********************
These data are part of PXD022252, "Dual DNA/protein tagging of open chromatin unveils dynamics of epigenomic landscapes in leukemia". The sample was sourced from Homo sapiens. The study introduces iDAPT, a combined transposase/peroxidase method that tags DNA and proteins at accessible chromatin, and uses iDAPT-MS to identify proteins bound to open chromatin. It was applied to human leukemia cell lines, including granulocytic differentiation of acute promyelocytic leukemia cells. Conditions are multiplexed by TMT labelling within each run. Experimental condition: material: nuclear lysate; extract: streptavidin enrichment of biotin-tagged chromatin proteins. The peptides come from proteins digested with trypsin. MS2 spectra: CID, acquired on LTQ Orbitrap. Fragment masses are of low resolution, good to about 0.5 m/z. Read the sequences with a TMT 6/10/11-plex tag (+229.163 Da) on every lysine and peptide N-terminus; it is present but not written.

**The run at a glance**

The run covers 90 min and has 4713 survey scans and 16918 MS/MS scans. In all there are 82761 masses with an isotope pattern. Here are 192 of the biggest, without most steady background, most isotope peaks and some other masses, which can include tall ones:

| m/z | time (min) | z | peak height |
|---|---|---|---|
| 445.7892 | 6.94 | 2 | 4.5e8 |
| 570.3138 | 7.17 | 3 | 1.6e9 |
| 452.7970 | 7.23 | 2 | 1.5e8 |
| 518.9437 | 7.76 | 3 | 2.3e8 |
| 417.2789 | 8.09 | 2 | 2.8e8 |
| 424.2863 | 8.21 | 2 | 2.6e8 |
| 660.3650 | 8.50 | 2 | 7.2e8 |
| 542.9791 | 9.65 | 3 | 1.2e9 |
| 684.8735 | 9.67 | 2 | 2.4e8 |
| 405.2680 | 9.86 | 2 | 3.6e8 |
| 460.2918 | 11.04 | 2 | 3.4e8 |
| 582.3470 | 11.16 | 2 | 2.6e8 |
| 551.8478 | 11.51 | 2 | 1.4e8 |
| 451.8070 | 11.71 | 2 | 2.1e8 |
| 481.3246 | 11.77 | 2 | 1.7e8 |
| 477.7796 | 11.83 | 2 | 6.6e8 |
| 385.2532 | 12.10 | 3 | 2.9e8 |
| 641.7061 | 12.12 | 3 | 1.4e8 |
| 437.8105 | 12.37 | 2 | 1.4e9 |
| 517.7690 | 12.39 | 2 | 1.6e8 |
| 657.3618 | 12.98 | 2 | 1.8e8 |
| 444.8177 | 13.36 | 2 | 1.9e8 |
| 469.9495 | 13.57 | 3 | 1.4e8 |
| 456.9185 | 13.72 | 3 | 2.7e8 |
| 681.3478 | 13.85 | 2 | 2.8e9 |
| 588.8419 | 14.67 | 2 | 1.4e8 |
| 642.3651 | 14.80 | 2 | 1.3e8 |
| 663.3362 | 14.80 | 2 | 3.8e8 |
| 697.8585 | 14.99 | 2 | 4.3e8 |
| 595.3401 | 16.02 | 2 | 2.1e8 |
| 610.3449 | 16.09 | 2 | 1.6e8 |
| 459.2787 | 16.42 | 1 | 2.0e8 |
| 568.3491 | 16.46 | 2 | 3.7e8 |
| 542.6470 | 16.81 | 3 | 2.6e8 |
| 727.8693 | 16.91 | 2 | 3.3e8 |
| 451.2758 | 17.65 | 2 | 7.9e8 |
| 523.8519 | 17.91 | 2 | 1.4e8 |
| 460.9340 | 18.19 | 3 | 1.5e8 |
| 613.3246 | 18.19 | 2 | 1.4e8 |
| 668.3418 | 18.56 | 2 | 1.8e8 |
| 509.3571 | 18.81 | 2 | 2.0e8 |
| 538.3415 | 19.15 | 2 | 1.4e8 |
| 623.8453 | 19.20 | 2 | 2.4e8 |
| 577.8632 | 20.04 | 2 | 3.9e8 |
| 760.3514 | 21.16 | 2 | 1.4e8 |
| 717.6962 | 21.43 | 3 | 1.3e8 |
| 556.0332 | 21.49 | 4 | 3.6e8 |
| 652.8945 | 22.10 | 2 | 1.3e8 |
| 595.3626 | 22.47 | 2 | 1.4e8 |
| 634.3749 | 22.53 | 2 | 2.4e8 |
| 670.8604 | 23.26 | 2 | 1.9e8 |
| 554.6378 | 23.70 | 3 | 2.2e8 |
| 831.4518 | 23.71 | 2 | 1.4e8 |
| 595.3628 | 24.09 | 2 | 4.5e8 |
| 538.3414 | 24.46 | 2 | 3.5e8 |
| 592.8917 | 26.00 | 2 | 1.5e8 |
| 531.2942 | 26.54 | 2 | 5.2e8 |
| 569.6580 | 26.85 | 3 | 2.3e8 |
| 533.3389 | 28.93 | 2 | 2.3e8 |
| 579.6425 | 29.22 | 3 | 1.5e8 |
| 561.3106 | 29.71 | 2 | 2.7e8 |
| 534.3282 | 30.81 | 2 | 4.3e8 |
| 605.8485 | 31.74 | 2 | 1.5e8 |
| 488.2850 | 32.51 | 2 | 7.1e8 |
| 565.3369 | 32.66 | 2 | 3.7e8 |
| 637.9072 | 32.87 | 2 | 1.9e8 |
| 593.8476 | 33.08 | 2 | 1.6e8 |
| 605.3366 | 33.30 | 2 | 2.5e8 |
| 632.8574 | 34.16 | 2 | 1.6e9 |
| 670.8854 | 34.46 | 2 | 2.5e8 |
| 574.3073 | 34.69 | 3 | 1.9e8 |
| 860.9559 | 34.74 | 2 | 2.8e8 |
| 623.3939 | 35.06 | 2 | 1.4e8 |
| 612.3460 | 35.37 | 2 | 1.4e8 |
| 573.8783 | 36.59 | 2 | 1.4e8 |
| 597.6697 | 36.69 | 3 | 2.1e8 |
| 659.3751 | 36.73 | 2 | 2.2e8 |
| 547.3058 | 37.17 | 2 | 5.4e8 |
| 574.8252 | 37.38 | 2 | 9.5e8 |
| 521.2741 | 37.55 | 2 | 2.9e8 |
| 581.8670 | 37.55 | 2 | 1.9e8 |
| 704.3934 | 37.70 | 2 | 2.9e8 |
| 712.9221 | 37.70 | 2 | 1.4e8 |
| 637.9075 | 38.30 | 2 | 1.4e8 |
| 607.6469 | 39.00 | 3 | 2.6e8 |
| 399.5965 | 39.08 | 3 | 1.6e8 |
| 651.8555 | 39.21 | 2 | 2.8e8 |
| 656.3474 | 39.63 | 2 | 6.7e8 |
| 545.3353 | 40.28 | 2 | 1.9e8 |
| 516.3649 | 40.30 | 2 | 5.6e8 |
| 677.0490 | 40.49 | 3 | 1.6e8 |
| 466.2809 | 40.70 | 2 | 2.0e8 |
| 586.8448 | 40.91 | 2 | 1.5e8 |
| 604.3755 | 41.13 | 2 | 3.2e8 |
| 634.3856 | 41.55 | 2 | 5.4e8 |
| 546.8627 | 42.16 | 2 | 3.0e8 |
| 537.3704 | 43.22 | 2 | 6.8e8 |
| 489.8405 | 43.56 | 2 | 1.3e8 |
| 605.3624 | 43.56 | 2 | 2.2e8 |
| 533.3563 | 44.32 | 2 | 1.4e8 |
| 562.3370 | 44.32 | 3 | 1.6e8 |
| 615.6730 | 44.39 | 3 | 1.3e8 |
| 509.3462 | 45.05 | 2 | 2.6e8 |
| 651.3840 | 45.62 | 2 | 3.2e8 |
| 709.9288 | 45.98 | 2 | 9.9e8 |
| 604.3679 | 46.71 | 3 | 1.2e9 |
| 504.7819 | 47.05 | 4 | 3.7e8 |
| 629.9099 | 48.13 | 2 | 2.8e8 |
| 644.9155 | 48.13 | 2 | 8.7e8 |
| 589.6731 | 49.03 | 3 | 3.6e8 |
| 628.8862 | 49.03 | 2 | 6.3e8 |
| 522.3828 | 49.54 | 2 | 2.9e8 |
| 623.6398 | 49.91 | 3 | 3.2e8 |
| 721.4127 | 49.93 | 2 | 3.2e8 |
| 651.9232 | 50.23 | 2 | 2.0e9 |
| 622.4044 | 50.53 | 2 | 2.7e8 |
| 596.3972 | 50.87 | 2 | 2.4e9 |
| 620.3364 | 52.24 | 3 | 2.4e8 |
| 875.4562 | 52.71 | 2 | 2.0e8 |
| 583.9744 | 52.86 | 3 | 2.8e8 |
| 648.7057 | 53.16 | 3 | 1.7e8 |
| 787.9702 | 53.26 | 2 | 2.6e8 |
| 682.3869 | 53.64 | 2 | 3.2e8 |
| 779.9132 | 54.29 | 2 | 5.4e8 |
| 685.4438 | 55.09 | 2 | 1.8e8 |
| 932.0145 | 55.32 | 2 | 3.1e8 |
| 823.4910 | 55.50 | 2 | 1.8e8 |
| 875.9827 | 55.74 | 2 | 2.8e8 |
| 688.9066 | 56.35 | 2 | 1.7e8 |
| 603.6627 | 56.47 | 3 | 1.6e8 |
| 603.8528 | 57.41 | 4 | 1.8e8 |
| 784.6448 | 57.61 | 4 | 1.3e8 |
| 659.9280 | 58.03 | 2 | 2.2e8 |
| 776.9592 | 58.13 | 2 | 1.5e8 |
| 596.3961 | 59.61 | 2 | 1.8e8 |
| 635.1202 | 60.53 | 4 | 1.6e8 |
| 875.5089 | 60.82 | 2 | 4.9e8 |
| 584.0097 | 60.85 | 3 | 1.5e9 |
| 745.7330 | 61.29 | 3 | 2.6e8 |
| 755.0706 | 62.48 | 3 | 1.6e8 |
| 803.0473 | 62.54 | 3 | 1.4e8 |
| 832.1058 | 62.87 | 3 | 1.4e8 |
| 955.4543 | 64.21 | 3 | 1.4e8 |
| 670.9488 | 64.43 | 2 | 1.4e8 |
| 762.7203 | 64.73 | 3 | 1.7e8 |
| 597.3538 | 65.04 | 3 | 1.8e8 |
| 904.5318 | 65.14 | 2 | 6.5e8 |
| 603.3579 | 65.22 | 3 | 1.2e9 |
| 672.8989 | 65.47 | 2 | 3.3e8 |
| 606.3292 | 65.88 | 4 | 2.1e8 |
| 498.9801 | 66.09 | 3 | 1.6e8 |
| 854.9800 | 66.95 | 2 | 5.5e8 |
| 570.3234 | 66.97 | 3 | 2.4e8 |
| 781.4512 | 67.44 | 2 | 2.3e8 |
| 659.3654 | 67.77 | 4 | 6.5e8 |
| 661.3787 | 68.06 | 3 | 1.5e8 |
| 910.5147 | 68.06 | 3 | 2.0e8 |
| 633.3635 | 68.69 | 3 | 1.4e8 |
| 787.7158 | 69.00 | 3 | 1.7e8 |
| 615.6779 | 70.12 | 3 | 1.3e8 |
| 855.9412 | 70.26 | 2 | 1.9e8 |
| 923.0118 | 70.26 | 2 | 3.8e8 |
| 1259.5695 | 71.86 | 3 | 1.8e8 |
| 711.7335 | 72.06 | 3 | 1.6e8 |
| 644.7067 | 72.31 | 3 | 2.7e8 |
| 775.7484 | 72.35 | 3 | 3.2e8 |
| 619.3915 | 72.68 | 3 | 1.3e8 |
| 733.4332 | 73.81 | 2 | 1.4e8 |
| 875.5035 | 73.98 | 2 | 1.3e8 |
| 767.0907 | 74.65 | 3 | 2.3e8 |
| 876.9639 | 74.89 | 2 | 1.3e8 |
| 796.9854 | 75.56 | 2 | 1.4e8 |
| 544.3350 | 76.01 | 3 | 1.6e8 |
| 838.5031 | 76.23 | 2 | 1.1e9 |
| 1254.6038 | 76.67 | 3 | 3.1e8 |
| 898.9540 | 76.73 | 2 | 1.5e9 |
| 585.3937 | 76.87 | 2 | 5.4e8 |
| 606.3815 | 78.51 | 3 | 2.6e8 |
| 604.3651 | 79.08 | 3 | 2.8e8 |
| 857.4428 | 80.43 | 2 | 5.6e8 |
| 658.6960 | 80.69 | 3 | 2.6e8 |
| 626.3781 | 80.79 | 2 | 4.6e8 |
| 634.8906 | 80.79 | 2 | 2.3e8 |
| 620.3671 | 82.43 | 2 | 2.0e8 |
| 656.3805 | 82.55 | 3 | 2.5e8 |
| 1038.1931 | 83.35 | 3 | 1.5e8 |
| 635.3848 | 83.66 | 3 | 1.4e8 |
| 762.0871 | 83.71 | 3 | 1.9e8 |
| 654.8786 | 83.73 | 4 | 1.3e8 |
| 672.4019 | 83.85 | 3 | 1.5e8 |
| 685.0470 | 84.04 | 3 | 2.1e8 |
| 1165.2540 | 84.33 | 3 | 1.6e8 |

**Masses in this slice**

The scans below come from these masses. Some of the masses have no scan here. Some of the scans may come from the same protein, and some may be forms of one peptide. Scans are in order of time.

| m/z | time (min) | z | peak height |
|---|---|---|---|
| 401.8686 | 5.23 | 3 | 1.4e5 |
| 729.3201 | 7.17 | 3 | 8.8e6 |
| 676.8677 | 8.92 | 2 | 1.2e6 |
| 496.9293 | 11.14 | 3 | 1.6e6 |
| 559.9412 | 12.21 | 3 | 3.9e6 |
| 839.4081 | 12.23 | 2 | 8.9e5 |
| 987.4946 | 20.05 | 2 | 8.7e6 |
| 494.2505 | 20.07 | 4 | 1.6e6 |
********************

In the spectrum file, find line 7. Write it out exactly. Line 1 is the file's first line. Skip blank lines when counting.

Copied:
| 570.3138 | 7.17 | 3 | 1.6e9 |